What a difference a couple of years can make.

Kansas City Symphony Breaks Records, Busts Trends
KC Business Journal: Brian Kaberline
Perhaps more impressive, the symphony series performances sold 95 percent of available tickets, on average.

Chautauqua Symphony Orchestra Musicians Authorize Strike
The Buffalo News: Mark Sommer
Musicians of the Chautauqua Symphony Orchestra last month overwhelmingly approved a strike authorization for the first time in the symphony’s 87-year history.

The Resurrection of Nantes: How Free Public Art Brought the City Back to Life
The Guardian: Giovanna Dunmall
If you make people pay for culture, or only offer it in enclosed spaces like theatres or museums, you will only ever reach a small percentage of the population.

After the Cultural Revolution: What Western Classical Music Means in China

The Guardian: Madeleine Thien
The Cultural Revolution had catastrophic consequences for musicians in China, where listening to Beethoven became a political crime. Fifty years on, how have attitudes changed?

Beautiful Ballet in a Violent Slum
CNN: Allison Love
On a hilltop overlooking the sprawling Complexo de Alemão favela, girls fill an old basketball court in Rio de Janeiro.

Bringing Ballet to the Townships of South Africa
PBS Newshour: Martin Seemungal
While many cultural divides still remain, some black South Africans are now turning to ballet, once reserved for wealthy whites.

Music Producers Explain How They Created a Hit (Hint: collaboration!)
NYT: Joe Coscarelli
Benefiting from the cross-pollination of regions and genres, these collaborations can introduce the featured artists to new audiences, with rappers and crooners crossing over among dance-pop aficionados.

Montreal’s Video Game Orchestra Ushers in all Generations
The Star: Allan Woods
Quebecers take their video games seriously, so it seems only natural that the capital of Canada’s gaming industry would be the place to translate the sounds, songs and melodies of a generation into serious music.

New Video Game Goes with Ballet and Modern Art
Inverse: Steve Haske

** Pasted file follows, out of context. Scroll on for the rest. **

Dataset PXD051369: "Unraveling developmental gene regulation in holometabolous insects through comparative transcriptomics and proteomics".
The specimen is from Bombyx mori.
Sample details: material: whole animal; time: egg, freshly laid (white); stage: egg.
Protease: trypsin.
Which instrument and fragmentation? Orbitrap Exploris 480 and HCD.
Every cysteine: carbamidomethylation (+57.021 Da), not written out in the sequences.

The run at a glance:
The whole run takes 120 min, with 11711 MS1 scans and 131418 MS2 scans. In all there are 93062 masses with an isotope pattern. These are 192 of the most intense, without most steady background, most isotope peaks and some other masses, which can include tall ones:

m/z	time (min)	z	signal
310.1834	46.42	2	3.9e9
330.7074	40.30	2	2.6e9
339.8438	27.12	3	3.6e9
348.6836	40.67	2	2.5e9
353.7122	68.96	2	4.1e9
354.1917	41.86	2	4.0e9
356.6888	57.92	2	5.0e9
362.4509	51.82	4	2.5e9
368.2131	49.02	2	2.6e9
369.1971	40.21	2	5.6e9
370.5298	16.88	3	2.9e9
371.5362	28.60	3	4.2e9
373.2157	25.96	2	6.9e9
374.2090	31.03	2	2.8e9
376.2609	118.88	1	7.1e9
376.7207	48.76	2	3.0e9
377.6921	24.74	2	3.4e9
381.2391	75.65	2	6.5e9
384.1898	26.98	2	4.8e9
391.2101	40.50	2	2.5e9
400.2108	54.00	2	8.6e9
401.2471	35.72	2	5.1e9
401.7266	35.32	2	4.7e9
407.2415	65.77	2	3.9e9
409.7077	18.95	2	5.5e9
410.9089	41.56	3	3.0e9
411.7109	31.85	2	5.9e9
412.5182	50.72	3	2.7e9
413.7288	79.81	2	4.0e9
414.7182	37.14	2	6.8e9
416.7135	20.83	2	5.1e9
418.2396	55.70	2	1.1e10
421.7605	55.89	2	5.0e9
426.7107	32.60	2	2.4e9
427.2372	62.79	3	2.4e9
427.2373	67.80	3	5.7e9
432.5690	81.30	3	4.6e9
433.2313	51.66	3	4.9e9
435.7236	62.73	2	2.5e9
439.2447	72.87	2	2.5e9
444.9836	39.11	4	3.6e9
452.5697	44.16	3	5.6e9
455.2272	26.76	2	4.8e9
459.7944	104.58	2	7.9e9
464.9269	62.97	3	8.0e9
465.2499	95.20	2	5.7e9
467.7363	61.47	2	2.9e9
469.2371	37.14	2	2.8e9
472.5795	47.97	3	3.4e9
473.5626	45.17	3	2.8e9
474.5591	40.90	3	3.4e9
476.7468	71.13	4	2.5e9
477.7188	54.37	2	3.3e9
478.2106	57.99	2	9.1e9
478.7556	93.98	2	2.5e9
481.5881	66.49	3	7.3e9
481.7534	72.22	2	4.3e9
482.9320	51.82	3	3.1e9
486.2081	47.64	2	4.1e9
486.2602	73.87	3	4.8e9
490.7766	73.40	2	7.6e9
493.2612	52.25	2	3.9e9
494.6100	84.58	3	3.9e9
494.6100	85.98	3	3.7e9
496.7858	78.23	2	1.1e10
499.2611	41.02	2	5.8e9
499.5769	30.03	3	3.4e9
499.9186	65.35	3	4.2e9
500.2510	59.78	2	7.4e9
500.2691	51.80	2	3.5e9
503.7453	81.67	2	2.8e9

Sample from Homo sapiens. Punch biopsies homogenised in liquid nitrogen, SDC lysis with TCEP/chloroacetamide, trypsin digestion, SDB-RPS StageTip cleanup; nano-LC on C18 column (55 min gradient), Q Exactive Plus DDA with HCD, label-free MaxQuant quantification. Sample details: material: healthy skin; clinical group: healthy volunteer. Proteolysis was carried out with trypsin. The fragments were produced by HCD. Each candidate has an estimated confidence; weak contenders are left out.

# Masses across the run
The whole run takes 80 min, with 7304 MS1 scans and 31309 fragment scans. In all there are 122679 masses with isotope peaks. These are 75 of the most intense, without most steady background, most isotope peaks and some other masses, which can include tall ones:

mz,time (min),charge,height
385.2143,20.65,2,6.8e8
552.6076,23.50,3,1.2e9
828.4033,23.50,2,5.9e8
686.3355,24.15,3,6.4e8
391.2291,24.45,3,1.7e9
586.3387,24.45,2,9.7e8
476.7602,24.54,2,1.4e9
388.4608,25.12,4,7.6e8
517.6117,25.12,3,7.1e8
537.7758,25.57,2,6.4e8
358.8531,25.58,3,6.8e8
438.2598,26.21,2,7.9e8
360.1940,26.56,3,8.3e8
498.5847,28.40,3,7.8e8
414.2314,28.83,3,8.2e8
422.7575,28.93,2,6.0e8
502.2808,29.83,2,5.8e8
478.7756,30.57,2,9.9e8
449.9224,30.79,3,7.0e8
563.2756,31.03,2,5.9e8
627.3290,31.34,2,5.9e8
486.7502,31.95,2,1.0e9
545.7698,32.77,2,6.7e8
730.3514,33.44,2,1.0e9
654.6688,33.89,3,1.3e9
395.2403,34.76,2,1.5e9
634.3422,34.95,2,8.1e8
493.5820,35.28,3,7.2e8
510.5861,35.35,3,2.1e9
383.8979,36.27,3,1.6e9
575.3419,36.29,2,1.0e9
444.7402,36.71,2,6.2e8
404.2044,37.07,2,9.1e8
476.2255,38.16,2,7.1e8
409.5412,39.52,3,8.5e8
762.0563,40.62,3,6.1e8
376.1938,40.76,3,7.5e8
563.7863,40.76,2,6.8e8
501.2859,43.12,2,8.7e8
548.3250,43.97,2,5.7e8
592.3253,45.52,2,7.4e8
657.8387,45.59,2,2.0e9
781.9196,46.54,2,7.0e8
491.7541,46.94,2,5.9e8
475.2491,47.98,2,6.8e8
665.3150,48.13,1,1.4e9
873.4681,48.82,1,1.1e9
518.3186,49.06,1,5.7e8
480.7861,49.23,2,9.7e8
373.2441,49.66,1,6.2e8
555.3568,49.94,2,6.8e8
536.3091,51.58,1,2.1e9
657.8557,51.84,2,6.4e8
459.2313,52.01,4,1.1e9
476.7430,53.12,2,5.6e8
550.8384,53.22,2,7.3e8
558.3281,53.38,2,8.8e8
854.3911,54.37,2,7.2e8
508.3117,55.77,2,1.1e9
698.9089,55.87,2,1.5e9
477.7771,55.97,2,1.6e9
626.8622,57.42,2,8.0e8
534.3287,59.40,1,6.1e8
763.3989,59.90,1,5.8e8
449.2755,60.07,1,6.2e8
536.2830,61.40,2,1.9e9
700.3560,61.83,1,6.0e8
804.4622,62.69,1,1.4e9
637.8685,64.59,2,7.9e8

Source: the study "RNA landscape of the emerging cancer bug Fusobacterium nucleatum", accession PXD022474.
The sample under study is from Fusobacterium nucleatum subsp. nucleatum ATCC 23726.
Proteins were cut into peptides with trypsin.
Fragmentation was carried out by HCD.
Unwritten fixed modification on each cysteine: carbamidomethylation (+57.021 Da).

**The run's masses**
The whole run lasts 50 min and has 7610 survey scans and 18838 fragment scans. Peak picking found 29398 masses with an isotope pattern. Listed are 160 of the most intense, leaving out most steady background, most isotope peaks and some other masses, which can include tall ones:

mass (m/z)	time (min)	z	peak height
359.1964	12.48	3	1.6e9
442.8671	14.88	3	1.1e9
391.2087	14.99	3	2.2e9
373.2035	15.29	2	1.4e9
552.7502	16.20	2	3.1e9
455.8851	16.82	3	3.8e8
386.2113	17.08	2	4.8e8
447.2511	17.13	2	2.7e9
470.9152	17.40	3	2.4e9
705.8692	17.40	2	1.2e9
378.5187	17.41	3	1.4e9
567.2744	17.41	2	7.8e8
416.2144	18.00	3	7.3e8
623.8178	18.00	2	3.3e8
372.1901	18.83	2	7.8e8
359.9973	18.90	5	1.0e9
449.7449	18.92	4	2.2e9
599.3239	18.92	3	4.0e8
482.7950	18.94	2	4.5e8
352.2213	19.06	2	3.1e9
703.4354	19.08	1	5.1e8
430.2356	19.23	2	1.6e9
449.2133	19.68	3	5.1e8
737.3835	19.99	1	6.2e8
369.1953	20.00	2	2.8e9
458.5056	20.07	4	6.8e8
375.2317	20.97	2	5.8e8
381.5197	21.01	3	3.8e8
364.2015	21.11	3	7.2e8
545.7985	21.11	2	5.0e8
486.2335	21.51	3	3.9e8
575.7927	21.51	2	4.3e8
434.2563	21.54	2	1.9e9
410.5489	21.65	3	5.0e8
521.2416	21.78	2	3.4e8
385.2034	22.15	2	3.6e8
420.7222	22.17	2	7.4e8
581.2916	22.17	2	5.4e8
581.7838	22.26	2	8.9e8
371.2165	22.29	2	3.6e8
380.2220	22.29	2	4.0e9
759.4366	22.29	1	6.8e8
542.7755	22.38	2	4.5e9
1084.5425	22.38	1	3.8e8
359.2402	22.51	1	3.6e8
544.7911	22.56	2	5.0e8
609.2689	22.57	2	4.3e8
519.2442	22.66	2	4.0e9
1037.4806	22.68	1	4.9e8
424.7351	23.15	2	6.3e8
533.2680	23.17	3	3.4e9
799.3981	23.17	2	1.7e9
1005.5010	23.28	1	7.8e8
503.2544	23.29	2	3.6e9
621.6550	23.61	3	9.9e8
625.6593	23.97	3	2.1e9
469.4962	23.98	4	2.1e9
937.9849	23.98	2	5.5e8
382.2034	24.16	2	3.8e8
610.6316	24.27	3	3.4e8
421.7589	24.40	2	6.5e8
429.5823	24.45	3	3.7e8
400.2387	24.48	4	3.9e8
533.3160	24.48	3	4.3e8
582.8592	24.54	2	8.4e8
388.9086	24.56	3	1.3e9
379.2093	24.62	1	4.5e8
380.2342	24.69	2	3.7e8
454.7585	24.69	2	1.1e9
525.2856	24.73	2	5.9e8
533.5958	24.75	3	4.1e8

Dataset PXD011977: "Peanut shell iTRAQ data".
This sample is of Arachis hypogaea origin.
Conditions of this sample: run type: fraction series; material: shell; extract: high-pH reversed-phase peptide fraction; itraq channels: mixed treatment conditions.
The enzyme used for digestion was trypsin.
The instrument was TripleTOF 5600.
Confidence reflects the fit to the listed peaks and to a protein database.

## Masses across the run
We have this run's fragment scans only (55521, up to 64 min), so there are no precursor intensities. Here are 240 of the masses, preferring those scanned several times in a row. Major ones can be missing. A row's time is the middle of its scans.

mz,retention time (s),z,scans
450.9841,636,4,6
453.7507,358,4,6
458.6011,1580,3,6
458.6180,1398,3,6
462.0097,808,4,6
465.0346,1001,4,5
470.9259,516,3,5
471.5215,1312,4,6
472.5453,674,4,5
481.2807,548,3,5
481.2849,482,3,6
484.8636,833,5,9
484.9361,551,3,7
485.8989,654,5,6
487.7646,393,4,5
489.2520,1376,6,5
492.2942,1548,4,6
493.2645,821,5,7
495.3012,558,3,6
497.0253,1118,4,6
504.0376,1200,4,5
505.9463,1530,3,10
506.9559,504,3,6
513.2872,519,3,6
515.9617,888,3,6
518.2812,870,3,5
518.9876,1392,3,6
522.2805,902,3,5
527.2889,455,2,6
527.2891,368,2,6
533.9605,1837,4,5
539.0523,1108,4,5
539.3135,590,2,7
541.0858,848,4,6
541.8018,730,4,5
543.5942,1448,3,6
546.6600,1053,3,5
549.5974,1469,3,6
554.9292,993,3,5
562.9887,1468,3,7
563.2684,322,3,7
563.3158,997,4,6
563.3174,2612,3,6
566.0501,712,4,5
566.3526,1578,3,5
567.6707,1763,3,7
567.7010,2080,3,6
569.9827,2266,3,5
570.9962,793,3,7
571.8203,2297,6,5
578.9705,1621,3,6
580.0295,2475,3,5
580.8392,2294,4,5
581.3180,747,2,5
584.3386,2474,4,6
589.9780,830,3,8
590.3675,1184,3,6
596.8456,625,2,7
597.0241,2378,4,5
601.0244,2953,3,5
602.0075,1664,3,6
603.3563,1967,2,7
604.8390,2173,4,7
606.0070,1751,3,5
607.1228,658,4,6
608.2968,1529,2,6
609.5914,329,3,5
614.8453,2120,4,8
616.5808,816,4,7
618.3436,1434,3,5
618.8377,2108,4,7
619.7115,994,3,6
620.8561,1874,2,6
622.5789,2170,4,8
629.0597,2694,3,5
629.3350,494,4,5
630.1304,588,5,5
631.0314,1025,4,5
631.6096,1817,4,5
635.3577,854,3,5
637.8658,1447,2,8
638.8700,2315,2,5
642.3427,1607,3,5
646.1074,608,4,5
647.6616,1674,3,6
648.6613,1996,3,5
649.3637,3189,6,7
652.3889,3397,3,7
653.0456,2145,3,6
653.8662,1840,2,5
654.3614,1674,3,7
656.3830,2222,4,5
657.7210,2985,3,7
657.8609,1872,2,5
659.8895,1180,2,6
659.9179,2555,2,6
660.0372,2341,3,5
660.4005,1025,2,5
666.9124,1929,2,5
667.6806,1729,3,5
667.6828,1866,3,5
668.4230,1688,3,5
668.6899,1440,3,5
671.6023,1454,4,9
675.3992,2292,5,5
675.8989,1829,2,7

Even for an independent game scene already teeming with strange and interesting projects from around the world, Bound sticks out.

Algorithm and Blues: Putting a Google-Written Song to the Test
The Star (Toronto): Nick Patch
Google’s computers wrote a song. In the hands of a professional musician, does the tune have potential?

Kickstarter’s Impact On The Creative Economy
A recent study finds that Kickstarter projects have employed 283,000 part-time collaborators in bringing creative projects to life; created 8,800 new companies and nonprofits, and 29,600 full-time jobs; such jobs have generated more than $5.3 billion in direct economic impact for those creators and their communities.

Why Do We Love Bad Singing?
Slate: Carl Wilson
From Florence Foster Jenkins to William Hung to Rebecca Black, America has long been fascinated with failed crooners. But who decides what’s good, what’s good-bad, and what’s just bad?

Meryl Streep Explains Our Fascination with Florence Foster Jenkins
WQXR host Elliott Forrest sat down with both stars prior to opening day to discuss our endless fascination with this peculiar figure as well as her partner and manager, St. Clair Bayfield.

The Johnson Center for Entrepreneurship & Innovation
at the Kelley School of Business offers one of the most comprehensive entrepreneurship curriculums in the world, with nationally-ranked academic programs that a wide range of real-world entrepreneurial experiences through cross-campus initiatives with university departments and involvement with the business community.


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Job Postings from the BRIDGE D-base!

Performance Organization Location Job ID
Violin, Viola and Cello Fellowships Grant Park Music Festival Chicago, IL 60848
Chorus Auditions Arizona Opera Phoenix/Tucson, AZ 61113
Principal Trombone Oregon Symphony Portland, OR 61051
Pianist/Organist John Wesley United Methodist Ch Falmouth, MA 61078
Teaching Job ID